War Memorial historians denied access to Afghanistan war crimes report

Australia’s official military history unit has been denied access to the unredacted final report of the Brereton war crimes inquiry, potentially compromising its ability to record a complete and accurate account of the nation’s longest war.

The historians with the unit are researching Australia’s military commitment in conflicts in East Timor and the Middle East as part of a project launched in 2016 funded by the federal government and backed by the Australian War Memorial.

Australian Army soldiers from Special Operations Task Group prepare for a night-time operation in Oruzgan in 2008.Credit:ADF

Two official sources with knowledge of the unit’s work say they have sought access to Justice Paul Brereton’s three-section report, but were told earlier this year by the Defence Department it could not be shared with them.

The Brereton inquiry, conducted under the auspices of the Australian military Inspector-General and completed in November 2020, alleged in a redacted final report that a dozen or so Australian special forces soldiers executed up to 39 Afghan prisoners and civilians.

Justice Paul Brereton’s work has sparked ongoing investigations by the Australian Federal Police and the Office of the Special Investigator (OSI), a new war crimes investigative agency staffed with homicide detectives and lawyers.

But while AFP and OSI staff have been given access to parts of the unredacted report to inform their investigations, the nation’s war history research team has not. One reason is the danger that disclosing Justice Brereton’s full report to anyone outside the AFP or OSI could compromise investigations or prosecutions because of the risk of inadvertently tipping off suspects and prejudicing court processes.

The history unit is part of the Australian War Memorial.Credit:Alex Ellinghausen

However, several figures outside these agencies and the military chain of command, including the former defence minister Linda Reynolds and academic, historian and ethicist Professor Tom Frame, have been confidentially briefed on the classified contents of the report. Ms Reynolds was briefed in her capacity as defence minister and Professor Frame was briefed so he could conduct a review for Defence.

One option was for the war history unit to receive closed-door access to the full Brereton report, allowing it to inform its confidential research but not be published.

But as one informed source explained, “the historians won’t see the unredacted Brereton report until the public sees it”. This could be as long as seven years away, given the report is unlikely to be released in its entirety until the final war crimes prosecutions are over.

It is not clear what impact the denial of access to the Brereton report will have on the ability of the war history unit to do its job. The sources said the historians barred access to the report believed at least some of the more sinister aspects of the nation’s Afghanistan deployments could still be told using other research methods, including interviewing veterans and examining open-source material.

But it is not in doubt that Justice Paul Brereton’s exhaustive four year non-redacted inquiry report, which relied on sworn testimony of over 300 former soldiers and military officials, is the most detailed document that exists dealing with the alleged war crimes scandal.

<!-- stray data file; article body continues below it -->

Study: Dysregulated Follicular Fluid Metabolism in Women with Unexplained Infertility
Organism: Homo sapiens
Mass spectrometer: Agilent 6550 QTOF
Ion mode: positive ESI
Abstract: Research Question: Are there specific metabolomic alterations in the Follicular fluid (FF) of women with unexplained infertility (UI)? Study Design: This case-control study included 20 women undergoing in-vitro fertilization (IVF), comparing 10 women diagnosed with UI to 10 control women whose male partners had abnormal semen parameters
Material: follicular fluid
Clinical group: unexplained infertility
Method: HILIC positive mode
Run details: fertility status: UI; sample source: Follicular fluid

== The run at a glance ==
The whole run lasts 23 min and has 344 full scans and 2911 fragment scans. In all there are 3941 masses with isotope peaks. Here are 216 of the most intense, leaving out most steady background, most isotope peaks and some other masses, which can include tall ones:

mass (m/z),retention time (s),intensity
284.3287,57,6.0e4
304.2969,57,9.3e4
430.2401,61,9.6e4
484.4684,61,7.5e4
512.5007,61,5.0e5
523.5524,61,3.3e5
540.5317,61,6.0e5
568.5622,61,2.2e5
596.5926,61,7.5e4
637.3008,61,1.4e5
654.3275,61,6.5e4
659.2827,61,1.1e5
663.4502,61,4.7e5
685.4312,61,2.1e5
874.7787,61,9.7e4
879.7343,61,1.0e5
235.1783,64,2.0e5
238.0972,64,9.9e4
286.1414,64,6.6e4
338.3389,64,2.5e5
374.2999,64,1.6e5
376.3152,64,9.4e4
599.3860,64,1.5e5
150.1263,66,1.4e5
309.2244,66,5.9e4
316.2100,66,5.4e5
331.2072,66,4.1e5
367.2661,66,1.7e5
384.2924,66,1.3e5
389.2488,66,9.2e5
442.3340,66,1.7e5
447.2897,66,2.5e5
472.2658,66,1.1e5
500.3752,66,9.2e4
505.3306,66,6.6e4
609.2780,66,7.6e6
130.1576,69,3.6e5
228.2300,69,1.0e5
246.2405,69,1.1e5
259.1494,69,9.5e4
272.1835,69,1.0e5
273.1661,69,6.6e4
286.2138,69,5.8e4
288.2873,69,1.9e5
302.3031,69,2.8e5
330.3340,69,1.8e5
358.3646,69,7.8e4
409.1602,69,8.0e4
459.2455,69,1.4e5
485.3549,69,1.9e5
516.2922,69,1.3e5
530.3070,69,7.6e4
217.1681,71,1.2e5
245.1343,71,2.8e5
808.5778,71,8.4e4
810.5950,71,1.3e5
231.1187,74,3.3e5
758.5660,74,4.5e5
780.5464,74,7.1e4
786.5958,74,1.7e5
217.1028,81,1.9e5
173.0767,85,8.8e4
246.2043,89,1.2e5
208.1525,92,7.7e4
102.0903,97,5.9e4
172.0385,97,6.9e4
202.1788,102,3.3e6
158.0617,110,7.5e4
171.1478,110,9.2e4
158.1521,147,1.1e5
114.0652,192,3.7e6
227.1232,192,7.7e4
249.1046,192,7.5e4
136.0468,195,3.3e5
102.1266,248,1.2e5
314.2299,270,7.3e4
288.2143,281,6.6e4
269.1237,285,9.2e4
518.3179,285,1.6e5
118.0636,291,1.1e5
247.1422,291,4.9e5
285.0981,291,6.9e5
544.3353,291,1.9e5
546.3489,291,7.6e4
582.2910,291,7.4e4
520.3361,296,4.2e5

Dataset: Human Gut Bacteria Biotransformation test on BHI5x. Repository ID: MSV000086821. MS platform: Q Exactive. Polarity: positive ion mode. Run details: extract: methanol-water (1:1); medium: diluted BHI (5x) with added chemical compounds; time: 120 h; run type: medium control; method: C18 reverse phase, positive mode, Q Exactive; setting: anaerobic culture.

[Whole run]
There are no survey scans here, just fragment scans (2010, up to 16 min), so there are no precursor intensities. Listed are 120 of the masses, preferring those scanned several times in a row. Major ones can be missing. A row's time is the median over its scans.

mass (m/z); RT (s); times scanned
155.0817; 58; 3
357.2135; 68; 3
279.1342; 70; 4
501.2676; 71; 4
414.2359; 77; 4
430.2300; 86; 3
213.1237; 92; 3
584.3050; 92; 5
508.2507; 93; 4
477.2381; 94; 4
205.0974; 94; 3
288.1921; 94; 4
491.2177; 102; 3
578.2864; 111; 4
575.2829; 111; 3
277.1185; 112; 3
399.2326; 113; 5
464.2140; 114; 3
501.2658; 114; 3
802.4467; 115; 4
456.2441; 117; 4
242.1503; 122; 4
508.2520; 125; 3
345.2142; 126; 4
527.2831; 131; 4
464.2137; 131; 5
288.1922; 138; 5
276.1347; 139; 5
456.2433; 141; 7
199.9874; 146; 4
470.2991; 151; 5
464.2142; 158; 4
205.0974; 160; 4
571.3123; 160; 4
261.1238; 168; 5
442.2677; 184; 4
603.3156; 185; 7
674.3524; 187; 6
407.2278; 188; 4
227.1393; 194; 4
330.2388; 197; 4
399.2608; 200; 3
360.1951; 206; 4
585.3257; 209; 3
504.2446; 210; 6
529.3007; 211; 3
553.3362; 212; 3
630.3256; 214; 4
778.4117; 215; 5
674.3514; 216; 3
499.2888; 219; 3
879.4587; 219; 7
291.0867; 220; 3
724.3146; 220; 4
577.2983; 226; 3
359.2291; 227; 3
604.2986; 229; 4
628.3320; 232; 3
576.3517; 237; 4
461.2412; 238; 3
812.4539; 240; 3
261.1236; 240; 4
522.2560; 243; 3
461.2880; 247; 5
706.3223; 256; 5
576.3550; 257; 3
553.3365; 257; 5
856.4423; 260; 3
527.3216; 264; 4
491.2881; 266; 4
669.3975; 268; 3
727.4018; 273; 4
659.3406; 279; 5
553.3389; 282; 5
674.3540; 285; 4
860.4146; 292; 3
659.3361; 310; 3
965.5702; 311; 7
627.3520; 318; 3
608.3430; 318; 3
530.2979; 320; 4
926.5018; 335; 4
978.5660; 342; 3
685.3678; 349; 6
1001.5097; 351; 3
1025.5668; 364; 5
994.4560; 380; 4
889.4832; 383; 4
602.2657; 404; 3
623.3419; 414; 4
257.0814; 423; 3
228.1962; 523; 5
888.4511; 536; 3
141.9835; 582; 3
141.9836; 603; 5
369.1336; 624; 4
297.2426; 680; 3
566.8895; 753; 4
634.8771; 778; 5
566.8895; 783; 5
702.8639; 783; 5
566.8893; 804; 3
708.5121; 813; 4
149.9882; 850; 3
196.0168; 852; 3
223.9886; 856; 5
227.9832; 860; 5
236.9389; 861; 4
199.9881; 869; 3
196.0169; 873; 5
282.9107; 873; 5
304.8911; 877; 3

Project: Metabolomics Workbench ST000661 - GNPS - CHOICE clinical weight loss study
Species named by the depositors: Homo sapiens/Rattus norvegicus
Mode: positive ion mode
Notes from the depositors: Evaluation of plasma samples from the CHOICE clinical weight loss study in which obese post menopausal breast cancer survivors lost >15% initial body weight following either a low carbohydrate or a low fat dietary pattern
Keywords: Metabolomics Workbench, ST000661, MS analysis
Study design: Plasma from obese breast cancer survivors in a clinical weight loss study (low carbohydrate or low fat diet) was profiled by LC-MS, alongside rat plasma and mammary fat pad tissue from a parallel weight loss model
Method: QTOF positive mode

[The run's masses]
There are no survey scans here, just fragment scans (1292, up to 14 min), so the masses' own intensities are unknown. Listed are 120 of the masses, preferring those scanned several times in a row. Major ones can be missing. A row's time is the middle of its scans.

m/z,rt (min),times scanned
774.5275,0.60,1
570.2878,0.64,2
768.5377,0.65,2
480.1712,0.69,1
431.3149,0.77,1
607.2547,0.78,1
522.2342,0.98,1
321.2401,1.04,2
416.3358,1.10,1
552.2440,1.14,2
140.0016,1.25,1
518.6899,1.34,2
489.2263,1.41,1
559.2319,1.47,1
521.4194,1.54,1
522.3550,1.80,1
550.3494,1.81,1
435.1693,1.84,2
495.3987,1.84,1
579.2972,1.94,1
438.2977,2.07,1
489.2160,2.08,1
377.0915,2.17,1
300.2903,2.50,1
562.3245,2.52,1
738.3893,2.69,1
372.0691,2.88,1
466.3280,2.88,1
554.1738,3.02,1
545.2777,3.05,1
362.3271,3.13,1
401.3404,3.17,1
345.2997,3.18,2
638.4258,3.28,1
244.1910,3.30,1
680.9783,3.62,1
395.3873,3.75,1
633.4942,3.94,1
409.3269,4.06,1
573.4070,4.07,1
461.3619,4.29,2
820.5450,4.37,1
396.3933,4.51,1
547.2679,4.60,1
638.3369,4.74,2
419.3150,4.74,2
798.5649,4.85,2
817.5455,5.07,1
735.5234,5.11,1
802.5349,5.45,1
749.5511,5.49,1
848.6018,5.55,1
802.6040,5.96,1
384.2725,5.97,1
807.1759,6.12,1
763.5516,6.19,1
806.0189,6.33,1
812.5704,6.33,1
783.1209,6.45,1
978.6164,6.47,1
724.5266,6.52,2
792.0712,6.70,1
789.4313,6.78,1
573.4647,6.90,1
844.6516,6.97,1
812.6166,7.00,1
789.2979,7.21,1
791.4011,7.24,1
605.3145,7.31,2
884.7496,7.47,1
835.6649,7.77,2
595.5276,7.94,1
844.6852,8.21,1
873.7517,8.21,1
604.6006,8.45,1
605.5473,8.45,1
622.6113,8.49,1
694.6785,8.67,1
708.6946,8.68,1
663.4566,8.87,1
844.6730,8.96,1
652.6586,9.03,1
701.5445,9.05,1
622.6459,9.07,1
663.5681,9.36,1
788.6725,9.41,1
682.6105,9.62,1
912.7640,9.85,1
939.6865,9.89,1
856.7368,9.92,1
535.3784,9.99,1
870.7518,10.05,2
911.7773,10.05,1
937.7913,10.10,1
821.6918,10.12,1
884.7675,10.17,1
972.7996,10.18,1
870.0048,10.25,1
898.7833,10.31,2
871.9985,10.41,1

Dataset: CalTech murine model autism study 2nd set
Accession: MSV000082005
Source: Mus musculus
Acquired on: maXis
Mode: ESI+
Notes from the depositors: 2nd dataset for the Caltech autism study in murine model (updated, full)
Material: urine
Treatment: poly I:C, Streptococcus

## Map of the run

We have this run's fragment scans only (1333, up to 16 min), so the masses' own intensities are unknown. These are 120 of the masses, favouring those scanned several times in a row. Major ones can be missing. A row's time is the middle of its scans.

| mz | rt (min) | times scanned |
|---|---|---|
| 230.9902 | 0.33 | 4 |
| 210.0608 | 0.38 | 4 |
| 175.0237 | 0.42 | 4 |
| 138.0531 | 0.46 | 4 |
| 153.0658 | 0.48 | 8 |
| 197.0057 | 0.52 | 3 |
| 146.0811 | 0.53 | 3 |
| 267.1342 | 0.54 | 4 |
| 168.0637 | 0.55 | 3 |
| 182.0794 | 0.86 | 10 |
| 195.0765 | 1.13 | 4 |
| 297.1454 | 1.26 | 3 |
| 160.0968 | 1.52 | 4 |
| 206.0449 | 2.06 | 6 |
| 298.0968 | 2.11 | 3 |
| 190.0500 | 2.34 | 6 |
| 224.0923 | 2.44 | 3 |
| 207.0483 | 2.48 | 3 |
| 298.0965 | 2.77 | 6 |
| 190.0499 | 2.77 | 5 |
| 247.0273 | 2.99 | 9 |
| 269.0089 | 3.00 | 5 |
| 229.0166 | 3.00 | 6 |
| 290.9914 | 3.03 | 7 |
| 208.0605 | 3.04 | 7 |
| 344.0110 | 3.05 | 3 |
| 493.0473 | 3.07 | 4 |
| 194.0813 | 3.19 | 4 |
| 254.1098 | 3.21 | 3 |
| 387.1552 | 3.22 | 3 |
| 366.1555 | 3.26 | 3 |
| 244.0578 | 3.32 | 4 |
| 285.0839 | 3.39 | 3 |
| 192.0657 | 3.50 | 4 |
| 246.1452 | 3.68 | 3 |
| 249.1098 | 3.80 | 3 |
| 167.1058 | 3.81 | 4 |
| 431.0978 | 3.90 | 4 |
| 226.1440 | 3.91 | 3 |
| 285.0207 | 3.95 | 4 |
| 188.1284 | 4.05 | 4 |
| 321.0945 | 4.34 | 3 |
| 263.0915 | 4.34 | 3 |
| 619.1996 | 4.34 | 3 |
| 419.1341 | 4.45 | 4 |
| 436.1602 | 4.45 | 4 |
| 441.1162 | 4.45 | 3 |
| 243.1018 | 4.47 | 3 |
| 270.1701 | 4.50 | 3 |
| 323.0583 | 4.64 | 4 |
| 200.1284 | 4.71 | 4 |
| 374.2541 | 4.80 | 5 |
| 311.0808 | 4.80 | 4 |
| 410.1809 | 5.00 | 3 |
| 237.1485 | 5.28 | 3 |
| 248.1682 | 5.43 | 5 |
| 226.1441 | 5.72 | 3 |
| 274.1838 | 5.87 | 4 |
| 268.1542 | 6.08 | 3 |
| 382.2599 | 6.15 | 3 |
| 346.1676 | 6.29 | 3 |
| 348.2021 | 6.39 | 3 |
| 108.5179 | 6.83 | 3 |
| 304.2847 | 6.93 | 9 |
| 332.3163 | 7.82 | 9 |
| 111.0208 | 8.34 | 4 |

The publicly available version of Justice Brereton’s report gives detailed analysis of cultural failings in Defence but provides almost no detail about the missions and personnel implicated in the alleged executions of Afghan civilians and prisoners.

His redacted findings, though, make clear at least some historically significant missions have been tainted by alleged criminal conduct. For instance, Justice Brereton singled out a major bravery medal given to a special forces soldier in a battle his inquiry found was allegedly “wilfully misreported” by a small SAS patrol. Justice Brereton also described uncovering possibly the “worst” episode in Australian military history, although provided no details about what this entailed.

The work of the war history unit is official in that it is commissioned and funded by government as the authoritative national record of Australia’s involvement in particular conflicts. According to the Australian War Memorial, “official historians are granted unrestricted access to closed period and security classified government records”.

The unit, led by respected war historian Professor Craig Stockings, is currently responsible for providing “a detailed, authoritative account of Australia’s extensive and complex combat operations” in Iraq (2003–11) and Afghanistan (2001–14), as well as its role in peacekeeping operations in East Timor (1999–2012)“.

The war history unit relies partly on “after action” mission reviews written with input from soldiers and officers in the hours after they return to base post military operation.

As Justice Brereton found, these reviews were commonly “manipulated … routinely embellished and sometimes outright fabricated”.

The Morning Edition newsletter is our guide to the day’s most important and interesting stories, analysis and insights. Sign up here.

Most Viewed in Politics

From our partners

Source: Read Full Article